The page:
sparkling saris, women wore rainbow boas, and hundreds of
people chanted for gay rights in three Indian cities
Sunday in the largest display of gay pride in the
deeply conservative country where homosexual acts are
supporters took to the streets of Calcutta, Bangalore, and
New Delhi to call for an end to discrimination and
push for acceptance in a society where intolerance is
"This is a
national coming-out party," said Alok Gupta, a lawyer
from Mumbai, as he stood among several hundred activists in
New Delhi. "This is a simple thing: We are seeking the
right to love."
groups have marched in the eastern city of Calcutta in
recent years, Sunday's events were the first gay pride
parades in Bangalore and New Delhi. Several hundred
people turned out at each of the three events.
The marches came
days before the Delhi High Court is expected to hear
arguments on overturning a law against homosexual sex that
dates to the British colonial era. The law, which
forbids sexual acts "against the order of nature,"
carries punishment of up to 10 years in prison.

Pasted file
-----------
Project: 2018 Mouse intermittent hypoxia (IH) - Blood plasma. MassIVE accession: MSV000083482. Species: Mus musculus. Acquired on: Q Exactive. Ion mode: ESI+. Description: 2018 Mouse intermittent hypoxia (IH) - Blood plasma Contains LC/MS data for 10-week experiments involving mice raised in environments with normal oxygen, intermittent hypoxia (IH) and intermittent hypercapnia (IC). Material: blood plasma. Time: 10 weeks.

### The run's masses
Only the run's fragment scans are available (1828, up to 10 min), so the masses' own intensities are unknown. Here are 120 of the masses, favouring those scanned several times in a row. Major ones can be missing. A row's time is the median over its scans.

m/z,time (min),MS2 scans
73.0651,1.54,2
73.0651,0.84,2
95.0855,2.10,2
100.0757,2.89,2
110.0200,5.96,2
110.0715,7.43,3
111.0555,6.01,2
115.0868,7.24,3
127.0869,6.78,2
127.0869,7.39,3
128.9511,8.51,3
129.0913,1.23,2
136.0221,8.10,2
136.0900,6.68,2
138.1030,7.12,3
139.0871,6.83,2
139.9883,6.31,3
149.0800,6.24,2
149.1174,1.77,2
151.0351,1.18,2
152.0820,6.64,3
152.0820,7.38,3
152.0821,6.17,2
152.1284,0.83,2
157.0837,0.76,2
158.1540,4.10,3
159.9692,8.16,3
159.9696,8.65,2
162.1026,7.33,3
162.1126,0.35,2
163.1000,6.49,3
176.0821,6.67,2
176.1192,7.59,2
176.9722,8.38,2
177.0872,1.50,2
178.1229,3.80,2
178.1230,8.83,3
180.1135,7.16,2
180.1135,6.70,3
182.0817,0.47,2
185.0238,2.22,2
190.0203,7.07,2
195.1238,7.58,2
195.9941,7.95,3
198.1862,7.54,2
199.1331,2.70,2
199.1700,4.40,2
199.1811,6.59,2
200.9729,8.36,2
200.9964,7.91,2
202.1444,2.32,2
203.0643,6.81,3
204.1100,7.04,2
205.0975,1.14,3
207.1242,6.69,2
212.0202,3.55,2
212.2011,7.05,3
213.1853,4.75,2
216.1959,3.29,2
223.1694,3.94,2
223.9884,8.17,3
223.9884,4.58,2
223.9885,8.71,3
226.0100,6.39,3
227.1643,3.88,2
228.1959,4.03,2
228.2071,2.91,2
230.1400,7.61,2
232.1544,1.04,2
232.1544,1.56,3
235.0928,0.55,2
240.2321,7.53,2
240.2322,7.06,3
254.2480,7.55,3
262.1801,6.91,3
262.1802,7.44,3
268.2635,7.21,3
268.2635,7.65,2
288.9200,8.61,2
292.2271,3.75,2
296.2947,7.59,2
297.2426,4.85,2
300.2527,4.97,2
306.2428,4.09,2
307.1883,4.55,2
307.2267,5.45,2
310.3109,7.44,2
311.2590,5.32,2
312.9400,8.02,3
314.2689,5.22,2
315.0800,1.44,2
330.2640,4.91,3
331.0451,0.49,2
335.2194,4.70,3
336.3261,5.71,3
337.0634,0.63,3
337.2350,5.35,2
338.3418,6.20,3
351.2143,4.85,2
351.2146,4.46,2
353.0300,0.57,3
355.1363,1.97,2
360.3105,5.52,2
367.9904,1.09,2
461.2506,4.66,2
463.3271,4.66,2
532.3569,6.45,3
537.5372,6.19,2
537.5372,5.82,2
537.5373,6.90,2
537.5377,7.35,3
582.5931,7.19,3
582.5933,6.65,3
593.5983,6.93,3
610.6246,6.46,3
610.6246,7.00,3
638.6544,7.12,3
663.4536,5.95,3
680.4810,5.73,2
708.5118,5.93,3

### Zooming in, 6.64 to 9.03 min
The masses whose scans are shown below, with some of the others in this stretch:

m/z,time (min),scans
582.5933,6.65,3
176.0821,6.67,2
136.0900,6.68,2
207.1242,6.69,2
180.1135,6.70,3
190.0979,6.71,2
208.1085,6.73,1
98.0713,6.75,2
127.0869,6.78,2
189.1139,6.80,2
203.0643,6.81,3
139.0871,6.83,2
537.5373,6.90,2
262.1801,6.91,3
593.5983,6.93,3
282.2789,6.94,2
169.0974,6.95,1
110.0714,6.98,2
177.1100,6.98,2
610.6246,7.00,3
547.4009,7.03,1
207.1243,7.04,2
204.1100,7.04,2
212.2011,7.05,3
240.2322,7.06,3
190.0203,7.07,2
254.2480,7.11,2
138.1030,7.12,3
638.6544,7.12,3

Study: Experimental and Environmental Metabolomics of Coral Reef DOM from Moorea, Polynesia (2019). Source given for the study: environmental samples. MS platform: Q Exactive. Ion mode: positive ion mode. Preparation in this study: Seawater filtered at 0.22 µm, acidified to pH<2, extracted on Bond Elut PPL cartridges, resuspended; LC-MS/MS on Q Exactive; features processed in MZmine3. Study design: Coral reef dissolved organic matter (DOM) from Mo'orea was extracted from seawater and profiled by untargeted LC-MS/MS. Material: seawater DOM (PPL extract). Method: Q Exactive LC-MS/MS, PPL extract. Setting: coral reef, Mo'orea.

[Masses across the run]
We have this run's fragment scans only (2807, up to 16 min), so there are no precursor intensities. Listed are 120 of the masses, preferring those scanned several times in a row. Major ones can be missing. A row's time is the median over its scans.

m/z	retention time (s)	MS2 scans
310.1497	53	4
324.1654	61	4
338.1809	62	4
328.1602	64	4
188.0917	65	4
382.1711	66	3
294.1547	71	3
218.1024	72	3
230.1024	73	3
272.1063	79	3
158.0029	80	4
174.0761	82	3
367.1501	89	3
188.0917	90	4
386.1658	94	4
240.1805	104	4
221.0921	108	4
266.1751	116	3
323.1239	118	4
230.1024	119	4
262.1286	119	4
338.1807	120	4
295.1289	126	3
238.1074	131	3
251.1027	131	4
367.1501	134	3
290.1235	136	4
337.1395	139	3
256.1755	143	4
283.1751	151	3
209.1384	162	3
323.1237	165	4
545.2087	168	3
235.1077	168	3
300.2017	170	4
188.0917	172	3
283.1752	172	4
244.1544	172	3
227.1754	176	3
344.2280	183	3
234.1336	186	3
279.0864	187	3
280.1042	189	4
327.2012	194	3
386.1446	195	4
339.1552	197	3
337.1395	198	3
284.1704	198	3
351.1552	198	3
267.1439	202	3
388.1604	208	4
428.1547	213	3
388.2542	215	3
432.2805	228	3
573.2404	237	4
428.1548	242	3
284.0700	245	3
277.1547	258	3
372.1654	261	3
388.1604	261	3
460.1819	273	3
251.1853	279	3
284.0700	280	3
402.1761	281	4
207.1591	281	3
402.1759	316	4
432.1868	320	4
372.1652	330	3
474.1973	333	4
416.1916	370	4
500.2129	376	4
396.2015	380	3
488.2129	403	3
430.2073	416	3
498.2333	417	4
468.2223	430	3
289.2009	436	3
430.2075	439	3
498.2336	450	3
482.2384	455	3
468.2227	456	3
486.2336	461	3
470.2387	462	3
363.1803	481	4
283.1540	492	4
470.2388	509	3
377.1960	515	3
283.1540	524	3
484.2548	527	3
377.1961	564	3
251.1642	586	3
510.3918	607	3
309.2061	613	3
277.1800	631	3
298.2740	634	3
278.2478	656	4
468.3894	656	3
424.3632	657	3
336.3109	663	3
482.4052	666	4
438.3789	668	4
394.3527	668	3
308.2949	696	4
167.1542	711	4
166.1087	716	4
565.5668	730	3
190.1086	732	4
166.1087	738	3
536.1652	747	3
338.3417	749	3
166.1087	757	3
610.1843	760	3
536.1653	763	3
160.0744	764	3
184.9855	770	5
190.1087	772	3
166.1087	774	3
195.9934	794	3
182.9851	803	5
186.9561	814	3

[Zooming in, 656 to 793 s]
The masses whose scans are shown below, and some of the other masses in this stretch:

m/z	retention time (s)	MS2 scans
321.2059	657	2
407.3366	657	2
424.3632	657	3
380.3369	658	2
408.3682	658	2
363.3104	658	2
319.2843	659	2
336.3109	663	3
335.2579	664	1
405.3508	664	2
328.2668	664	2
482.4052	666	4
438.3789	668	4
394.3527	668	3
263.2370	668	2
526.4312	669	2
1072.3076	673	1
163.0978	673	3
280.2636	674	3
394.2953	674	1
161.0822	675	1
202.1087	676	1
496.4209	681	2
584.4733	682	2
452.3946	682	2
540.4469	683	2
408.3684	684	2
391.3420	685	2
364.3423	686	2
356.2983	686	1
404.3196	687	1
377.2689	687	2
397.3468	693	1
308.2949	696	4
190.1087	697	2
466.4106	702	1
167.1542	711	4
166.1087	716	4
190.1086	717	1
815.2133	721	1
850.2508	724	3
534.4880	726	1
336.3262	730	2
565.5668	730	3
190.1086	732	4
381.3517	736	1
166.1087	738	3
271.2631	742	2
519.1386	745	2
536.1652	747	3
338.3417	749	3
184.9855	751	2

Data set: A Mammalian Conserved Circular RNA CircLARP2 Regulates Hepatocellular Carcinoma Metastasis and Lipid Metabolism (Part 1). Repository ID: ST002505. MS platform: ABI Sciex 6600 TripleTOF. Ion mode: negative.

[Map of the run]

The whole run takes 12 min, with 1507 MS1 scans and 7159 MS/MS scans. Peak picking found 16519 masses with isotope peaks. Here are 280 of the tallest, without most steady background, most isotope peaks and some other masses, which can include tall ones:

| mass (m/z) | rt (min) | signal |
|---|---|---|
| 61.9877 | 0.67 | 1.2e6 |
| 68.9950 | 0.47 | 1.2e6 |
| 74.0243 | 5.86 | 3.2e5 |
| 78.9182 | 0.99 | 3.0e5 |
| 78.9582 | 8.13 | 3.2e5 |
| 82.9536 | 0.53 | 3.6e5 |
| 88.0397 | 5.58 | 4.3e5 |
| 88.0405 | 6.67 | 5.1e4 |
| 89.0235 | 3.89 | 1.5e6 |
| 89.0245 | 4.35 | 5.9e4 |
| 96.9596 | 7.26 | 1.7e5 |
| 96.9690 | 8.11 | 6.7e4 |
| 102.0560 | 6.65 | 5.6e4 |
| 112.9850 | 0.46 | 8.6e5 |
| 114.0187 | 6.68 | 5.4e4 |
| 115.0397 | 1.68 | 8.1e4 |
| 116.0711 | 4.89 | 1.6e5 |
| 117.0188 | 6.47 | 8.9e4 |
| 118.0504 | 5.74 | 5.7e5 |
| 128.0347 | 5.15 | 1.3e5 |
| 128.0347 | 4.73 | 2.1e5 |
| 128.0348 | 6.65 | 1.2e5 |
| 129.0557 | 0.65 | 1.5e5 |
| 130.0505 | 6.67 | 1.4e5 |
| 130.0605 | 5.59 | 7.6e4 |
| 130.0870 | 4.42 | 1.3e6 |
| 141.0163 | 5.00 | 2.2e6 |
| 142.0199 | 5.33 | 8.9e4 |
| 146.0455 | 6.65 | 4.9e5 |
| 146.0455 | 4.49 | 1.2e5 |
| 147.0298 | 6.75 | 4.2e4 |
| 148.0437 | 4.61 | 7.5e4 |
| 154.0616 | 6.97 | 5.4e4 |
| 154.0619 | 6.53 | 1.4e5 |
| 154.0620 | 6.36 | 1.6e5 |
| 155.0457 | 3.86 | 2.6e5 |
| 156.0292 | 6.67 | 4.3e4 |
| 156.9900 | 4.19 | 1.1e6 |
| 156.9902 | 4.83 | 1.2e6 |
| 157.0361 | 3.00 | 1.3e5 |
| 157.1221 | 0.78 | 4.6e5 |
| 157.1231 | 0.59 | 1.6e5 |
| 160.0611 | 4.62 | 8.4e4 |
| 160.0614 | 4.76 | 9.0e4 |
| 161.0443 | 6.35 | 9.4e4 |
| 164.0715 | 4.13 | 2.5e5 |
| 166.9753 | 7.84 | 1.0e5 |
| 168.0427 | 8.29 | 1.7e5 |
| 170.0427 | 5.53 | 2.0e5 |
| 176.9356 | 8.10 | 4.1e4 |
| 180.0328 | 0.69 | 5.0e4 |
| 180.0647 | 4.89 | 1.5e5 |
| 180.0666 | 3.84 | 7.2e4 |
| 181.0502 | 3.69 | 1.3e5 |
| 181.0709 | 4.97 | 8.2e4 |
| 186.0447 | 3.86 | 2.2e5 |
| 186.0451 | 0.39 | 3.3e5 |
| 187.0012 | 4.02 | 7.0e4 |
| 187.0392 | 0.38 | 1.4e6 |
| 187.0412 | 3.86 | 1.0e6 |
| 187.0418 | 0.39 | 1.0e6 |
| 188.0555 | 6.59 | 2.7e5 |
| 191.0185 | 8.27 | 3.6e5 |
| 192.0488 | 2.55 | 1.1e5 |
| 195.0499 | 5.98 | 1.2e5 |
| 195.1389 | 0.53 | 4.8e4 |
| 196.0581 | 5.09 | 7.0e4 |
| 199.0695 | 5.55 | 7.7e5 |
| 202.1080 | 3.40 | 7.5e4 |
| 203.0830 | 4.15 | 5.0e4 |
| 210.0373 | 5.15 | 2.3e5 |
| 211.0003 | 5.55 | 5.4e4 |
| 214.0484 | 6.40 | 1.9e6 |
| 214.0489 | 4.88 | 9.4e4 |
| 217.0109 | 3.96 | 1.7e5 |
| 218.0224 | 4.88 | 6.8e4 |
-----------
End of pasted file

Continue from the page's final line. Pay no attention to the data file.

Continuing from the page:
The law is rarely
enforced, but activists say it sanctions
is widespread because there is no protection or law or
societal understanding," said Lesley Esteves, 32, a gay
rights activist who helped organize the New Delhi
parade. "There's discrimination in the workplace;
there's discrimination in the family -- it's on every
festive mood Sunday, fear of discrimination was evident
among the crowds in New Delhi. Many of the marchers
wore rainbow-colored masks so their friends and
families wouldn't know they were gay. Many others
declined to speak to journalists.
were happy to announce themselves to the public. I want
people to see us, to talk to us, to become acquainted with
who we are and how we feel," said Kangan Ratra, a
lesbian in New Delhi. "The first step is to see us.
The next step is to understand us."
The protests in
all three cities were peaceful, though the number of
police and journalists likely matched that of the marchers.
Naqvi, a senior leader of India's nationalist Bharatiya
Janata party, said he opposed the gay activists' march and
called homosexuality "unnatural."
"I don't think it
will be accepted in our country. Most of the people
are traditional people, religious people, and it will not be
accepted in Indian culture," Naqvi said. He noted that
BJP supporters did not protest the march because "we
are not going to give importance to such behavior."
Still, there are
signs that homosexuality is becoming more accepted in
India, at least in big cities. In New Delhi, gay and lesbian
groups hold biweekly movie screenings and parties, and
organizers say attendance is rising. Newspaper
editorials have called for revisions to the law, and
prominent writers and activists have signed petitions
expressing their support. (Sam Dolnick AP)